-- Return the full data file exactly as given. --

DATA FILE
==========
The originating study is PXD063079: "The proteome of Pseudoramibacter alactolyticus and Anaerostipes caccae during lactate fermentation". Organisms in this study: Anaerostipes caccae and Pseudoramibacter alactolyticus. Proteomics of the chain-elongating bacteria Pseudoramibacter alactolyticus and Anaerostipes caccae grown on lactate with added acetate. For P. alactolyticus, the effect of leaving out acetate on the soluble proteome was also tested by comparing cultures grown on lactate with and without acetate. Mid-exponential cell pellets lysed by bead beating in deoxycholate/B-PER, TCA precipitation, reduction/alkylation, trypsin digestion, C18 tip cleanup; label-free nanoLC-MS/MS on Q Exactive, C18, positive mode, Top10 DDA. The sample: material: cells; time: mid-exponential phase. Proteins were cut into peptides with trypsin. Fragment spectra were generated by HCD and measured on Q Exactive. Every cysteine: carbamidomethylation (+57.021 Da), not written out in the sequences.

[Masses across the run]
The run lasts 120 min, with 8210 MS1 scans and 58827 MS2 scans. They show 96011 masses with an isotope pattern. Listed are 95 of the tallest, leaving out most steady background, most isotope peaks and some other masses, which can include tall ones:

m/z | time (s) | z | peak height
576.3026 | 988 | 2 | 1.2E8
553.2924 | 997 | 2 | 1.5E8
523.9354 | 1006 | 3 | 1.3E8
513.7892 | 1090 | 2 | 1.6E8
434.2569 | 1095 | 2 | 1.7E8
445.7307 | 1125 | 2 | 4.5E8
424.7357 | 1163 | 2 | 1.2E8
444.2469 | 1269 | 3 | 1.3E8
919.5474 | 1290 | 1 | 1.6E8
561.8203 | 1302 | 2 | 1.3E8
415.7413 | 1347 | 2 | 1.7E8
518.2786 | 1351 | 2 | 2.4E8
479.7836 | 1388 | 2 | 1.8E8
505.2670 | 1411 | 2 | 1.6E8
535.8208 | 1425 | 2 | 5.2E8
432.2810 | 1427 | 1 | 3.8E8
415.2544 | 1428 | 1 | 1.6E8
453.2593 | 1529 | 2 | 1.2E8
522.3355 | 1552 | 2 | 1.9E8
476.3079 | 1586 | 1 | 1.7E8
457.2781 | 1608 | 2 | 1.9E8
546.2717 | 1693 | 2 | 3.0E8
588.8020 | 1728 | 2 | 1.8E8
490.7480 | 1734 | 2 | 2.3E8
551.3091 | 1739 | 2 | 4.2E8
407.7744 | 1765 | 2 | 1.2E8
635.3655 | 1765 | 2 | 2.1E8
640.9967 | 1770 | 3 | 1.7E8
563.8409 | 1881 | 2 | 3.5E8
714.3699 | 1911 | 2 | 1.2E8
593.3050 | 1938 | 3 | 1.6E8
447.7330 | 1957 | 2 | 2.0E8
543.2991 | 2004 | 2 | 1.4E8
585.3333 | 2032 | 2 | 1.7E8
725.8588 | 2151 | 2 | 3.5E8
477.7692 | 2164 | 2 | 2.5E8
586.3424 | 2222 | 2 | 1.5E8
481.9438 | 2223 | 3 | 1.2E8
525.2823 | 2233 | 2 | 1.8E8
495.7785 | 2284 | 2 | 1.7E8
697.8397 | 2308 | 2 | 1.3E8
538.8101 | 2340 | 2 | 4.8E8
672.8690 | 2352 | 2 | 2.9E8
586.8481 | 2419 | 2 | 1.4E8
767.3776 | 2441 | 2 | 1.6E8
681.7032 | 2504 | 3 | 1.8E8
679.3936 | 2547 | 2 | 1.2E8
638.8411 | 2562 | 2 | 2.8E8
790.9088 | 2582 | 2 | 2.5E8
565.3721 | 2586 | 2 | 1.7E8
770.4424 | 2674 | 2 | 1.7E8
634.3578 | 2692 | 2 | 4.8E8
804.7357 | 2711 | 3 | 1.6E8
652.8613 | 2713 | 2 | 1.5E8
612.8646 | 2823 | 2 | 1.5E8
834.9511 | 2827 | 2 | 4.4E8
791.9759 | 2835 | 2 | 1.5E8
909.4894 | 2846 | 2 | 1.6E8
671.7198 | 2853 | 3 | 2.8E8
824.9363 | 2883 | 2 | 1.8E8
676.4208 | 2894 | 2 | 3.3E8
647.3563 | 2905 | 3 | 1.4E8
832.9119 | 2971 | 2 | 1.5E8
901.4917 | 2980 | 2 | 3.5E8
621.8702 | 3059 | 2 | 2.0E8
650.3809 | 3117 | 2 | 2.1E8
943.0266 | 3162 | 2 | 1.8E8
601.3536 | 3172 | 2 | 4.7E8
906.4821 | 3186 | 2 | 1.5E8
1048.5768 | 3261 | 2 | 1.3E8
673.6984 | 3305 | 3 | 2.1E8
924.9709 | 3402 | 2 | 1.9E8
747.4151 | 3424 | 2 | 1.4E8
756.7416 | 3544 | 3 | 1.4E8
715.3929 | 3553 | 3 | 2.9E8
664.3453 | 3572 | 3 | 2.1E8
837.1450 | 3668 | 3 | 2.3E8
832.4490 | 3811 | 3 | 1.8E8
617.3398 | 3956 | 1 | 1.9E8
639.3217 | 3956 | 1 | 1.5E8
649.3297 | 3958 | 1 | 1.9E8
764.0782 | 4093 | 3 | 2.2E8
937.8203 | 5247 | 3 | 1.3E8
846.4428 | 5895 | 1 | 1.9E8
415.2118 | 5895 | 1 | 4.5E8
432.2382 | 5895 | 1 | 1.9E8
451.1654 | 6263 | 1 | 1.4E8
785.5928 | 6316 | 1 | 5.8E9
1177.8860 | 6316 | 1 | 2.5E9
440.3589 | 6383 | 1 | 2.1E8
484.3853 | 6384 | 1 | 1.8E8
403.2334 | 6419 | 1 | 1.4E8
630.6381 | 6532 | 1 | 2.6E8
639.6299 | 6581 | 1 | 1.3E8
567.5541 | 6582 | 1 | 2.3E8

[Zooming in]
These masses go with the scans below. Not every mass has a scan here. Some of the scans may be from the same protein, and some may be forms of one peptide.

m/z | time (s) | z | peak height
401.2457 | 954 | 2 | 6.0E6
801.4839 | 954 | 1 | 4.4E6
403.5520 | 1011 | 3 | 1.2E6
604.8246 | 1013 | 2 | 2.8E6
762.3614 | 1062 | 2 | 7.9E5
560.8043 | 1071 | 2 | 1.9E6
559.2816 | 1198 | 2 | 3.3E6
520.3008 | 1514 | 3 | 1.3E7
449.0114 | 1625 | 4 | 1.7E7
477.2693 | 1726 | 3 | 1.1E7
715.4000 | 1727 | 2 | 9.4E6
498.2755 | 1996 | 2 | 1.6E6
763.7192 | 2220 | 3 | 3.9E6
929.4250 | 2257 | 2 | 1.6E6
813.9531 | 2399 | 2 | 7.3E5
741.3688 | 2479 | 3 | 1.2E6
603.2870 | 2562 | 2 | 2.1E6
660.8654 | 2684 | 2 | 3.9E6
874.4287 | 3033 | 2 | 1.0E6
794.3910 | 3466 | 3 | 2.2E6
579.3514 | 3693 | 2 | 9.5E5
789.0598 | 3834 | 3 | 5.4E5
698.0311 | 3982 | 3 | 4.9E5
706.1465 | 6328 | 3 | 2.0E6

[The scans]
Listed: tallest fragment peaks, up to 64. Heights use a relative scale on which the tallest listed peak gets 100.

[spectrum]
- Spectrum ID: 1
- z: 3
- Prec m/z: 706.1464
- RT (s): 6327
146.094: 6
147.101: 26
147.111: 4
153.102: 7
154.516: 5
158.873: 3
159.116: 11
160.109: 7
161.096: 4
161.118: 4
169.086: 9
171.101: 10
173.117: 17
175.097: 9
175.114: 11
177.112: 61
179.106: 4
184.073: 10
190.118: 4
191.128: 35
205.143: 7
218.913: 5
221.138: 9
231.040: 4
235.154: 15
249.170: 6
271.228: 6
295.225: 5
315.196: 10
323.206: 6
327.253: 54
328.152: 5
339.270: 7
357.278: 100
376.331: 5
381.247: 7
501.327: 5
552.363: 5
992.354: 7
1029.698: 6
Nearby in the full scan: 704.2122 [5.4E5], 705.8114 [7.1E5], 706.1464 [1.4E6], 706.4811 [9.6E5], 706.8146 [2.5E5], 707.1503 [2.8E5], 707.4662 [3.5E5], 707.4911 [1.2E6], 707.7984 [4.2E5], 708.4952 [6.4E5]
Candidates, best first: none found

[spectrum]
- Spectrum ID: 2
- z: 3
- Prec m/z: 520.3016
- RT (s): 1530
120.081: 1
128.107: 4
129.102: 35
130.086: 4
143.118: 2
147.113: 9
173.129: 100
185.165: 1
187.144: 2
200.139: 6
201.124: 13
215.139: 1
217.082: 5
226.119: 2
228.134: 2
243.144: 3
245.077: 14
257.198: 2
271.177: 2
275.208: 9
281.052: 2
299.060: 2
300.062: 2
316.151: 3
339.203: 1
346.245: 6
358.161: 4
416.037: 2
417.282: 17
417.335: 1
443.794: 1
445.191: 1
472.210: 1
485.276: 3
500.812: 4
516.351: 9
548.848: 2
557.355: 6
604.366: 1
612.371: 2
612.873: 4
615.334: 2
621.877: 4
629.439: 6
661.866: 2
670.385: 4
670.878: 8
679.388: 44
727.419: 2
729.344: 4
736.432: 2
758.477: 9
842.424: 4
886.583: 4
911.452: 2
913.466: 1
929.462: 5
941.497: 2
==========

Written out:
The originating study is PXD063079: "The proteome of Pseudoramibacter alactolyticus and Anaerostipes caccae during lactate fermentation". Organisms in this study: Anaerostipes caccae and Pseudoramibacter alactolyticus. Proteomics of the chain-elongating bacteria Pseudoramibacter alactolyticus and Anaerostipes caccae grown on lactate with added acetate. For P. alactolyticus, the effect of leaving out acetate on the soluble proteome was also tested by comparing cultures grown on lactate with and without acetate. Mid-exponential cell pellets lysed by bead beating in deoxycholate/B-PER, TCA precipitation, reduction/alkylation, trypsin digestion, C18 tip cleanup; label-free nanoLC-MS/MS on Q Exactive, C18, positive mode, Top10 DDA. The sample: material: cells; time: mid-exponential phase. Proteins were cut into peptides with trypsin. Fragment spectra were generated by HCD and measured on Q Exactive. Every cysteine: carbamidomethylation (+57.021 Da), not written out in the sequences.

[Masses across the run]
The run lasts 120 min, with 8210 MS1 scans and 58827 MS2 scans. They show 96011 masses with an isotope pattern. Listed are 95 of the tallest, leaving out most steady background, most isotope peaks and some other masses, which can include tall ones:

m/z | time (s) | z | peak height
576.3026 | 988 | 2 | 1.2E8
553.2924 | 997 | 2 | 1.5E8
523.9354 | 1006 | 3 | 1.3E8
513.7892 | 1090 | 2 | 1.6E8
434.2569 | 1095 | 2 | 1.7E8
445.7307 | 1125 | 2 | 4.5E8
424.7357 | 1163 | 2 | 1.2E8
444.2469 | 1269 | 3 | 1.3E8
919.5474 | 1290 | 1 | 1.6E8
561.8203 | 1302 | 2 | 1.3E8
415.7413 | 1347 | 2 | 1.7E8
518.2786 | 1351 | 2 | 2.4E8
479.7836 | 1388 | 2 | 1.8E8
505.2670 | 1411 | 2 | 1.6E8
535.8208 | 1425 | 2 | 5.2E8
432.2810 | 1427 | 1 | 3.8E8
415.2544 | 1428 | 1 | 1.6E8
453.2593 | 1529 | 2 | 1.2E8
522.3355 | 1552 | 2 | 1.9E8
476.3079 | 1586 | 1 | 1.7E8
457.2781 | 1608 | 2 | 1.9E8
546.2717 | 1693 | 2 | 3.0E8
588.8020 | 1728 | 2 | 1.8E8
490.7480 | 1734 | 2 | 2.3E8
551.3091 | 1739 | 2 | 4.2E8
407.7744 | 1765 | 2 | 1.2E8
635.3655 | 1765 | 2 | 2.1E8
640.9967 | 1770 | 3 | 1.7E8
563.8409 | 1881 | 2 | 3.5E8
714.3699 | 1911 | 2 | 1.2E8
593.3050 | 1938 | 3 | 1.6E8
447.7330 | 1957 | 2 | 2.0E8
543.2991 | 2004 | 2 | 1.4E8
585.3333 | 2032 | 2 | 1.7E8
725.8588 | 2151 | 2 | 3.5E8
477.7692 | 2164 | 2 | 2.5E8
586.3424 | 2222 | 2 | 1.5E8
481.9438 | 2223 | 3 | 1.2E8
525.2823 | 2233 | 2 | 1.8E8
495.7785 | 2284 | 2 | 1.7E8
697.8397 | 2308 | 2 | 1.3E8
538.8101 | 2340 | 2 | 4.8E8
672.8690 | 2352 | 2 | 2.9E8
586.8481 | 2419 | 2 | 1.4E8
767.3776 | 2441 | 2 | 1.6E8
681.7032 | 2504 | 3 | 1.8E8
679.3936 | 2547 | 2 | 1.2E8
638.8411 | 2562 | 2 | 2.8E8
790.9088 | 2582 | 2 | 2.5E8
565.3721 | 2586 | 2 | 1.7E8
770.4424 | 2674 | 2 | 1.7E8
634.3578 | 2692 | 2 | 4.8E8
804.7357 | 2711 | 3 | 1.6E8
652.8613 | 2713 | 2 | 1.5E8
612.8646 | 2823 | 2 | 1.5E8
834.9511 | 2827 | 2 | 4.4E8
791.9759 | 2835 | 2 | 1.5E8
909.4894 | 2846 | 2 | 1.6E8
671.7198 | 2853 | 3 | 2.8E8
824.9363 | 2883 | 2 | 1.8E8
676.4208 | 2894 | 2 | 3.3E8
647.3563 | 2905 | 3 | 1.4E8
832.9119 | 2971 | 2 | 1.5E8
901.4917 | 2980 | 2 | 3.5E8
621.8702 | 3059 | 2 | 2.0E8
650.3809 | 3117 | 2 | 2.1E8
943.0266 | 3162 | 2 | 1.8E8
601.3536 | 3172 | 2 | 4.7E8
906.4821 | 3186 | 2 | 1.5E8
1048.5768 | 3261 | 2 | 1.3E8
673.6984 | 3305 | 3 | 2.1E8
924.9709 | 3402 | 2 | 1.9E8
747.4151 | 3424 | 2 | 1.4E8
756.7416 | 3544 | 3 | 1.4E8
715.3929 | 3553 | 3 | 2.9E8
664.3453 | 3572 | 3 | 2.1E8
837.1450 | 3668 | 3 | 2.3E8
832.4490 | 3811 | 3 | 1.8E8
617.3398 | 3956 | 1 | 1.9E8
639.3217 | 3956 | 1 | 1.5E8
649.3297 | 3958 | 1 | 1.9E8
764.0782 | 4093 | 3 | 2.2E8
937.8203 | 5247 | 3 | 1.3E8
846.4428 | 5895 | 1 | 1.9E8
415.2118 | 5895 | 1 | 4.5E8
432.2382 | 5895 | 1 | 1.9E8
451.1654 | 6263 | 1 | 1.4E8
785.5928 | 6316 | 1 | 5.8E9
1177.8860 | 6316 | 1 | 2.5E9
440.3589 | 6383 | 1 | 2.1E8
484.3853 | 6384 | 1 | 1.8E8
403.2334 | 6419 | 1 | 1.4E8
630.6381 | 6532 | 1 | 2.6E8
639.6299 | 6581 | 1 | 1.3E8
567.5541 | 6582 | 1 | 2.3E8

[Zooming in]
These masses go with the scans below. Not every mass has a scan here. Some of the scans may be from the same protein, and some may be forms of one peptide.

m/z | time (s) | z | peak height
401.2457 | 954 | 2 | 6.0E6
801.4839 | 954 | 1 | 4.4E6
403.5520 | 1011 | 3 | 1.2E6
604.8246 | 1013 | 2 | 2.8E6
762.3614 | 1062 | 2 | 7.9E5
560.8043 | 1071 | 2 | 1.9E6
559.2816 | 1198 | 2 | 3.3E6
520.3008 | 1514 | 3 | 1.3E7
449.0114 | 1625 | 4 | 1.7E7
477.2693 | 1726 | 3 | 1.1E7
715.4000 | 1727 | 2 | 9.4E6
498.2755 | 1996 | 2 | 1.6E6
763.7192 | 2220 | 3 | 3.9E6
929.4250 | 2257 | 2 | 1.6E6
813.9531 | 2399 | 2 | 7.3E5
741.3688 | 2479 | 3 | 1.2E6
603.2870 | 2562 | 2 | 2.1E6
660.8654 | 2684 | 2 | 3.9E6
874.4287 | 3033 | 2 | 1.0E6
794.3910 | 3466 | 3 | 2.2E6
579.3514 | 3693 | 2 | 9.5E5
789.0598 | 3834 | 3 | 5.4E5
698.0311 | 3982 | 3 | 4.9E5
706.1465 | 6328 | 3 | 2.0E6

[The scans]
Listed: tallest fragment peaks, up to 64. Heights use a relative scale on which the tallest listed peak gets 100.

[spectrum]
- Spectrum ID: 1
- z: 3
- Prec m/z: 706.1464
- RT (s): 6327
146.094: 6
147.101: 26
147.111: 4
153.102: 7
154.516: 5
158.873: 3
159.116: 11
160.109: 7
161.096: 4
161.118: 4
169.086: 9
171.101: 10
173.117: 17
175.097: 9
175.114: 11
177.112: 61
179.106: 4
184.073: 10
190.118: 4
191.128: 35
205.143: 7
218.913: 5
221.138: 9
231.040: 4
235.154: 15
249.170: 6
271.228: 6
295.225: 5
315.196: 10
323.206: 6
327.253: 54
328.152: 5
339.270: 7
357.278: 100
376.331: 5
381.247: 7
501.327: 5
552.363: 5
992.354: 7
1029.698: 6
Nearby in the full scan: 704.2122 [5.4E5], 705.8114 [7.1E5], 706.1464 [1.4E6], 706.4811 [9.6E5], 706.8146 [2.5E5], 707.1503 [2.8E5], 707.4662 [3.5E5], 707.4911 [1.2E6], 707.7984 [4.2E5], 708.4952 [6.4E5]
Candidates, best first: none found

[spectrum]
- Spectrum ID: 2
- z: 3
- Prec m/z: 520.3016
- RT (s): 1530
120.081: 1
128.107: 4
129.102: 35
130.086: 4
143.118: 2
147.113: 9
173.129: 100
185.165: 1
187.144: 2
200.139: 6
201.124: 13
215.139: 1
217.082: 5
226.119: 2
228.134: 2
243.144: 3
245.077: 14
257.198: 2
271.177: 2
275.208: 9
281.052: 2
299.060: 2
300.062: 2
316.151: 3
339.203: 1
346.245: 6
358.161: 4
416.037: 2
417.282: 17
417.335: 1
443.794: 1
445.191: 1
472.210: 1
485.276: 3
500.812: 4
516.351: 9
548.848: 2
557.355: 6
604.366: 1
612.371: 2
612.873: 4
615.334: 2
621.877: 4
629.439: 6
661.866: 2
670.385: 4
670.878: 8
679.388: 44
727.419: 2
729.344: 4
736.432: 2
758.477: 9
842.424: 4
886.583: 4
911.452: 2
913.466: 1
929.462: 5
941.497: 2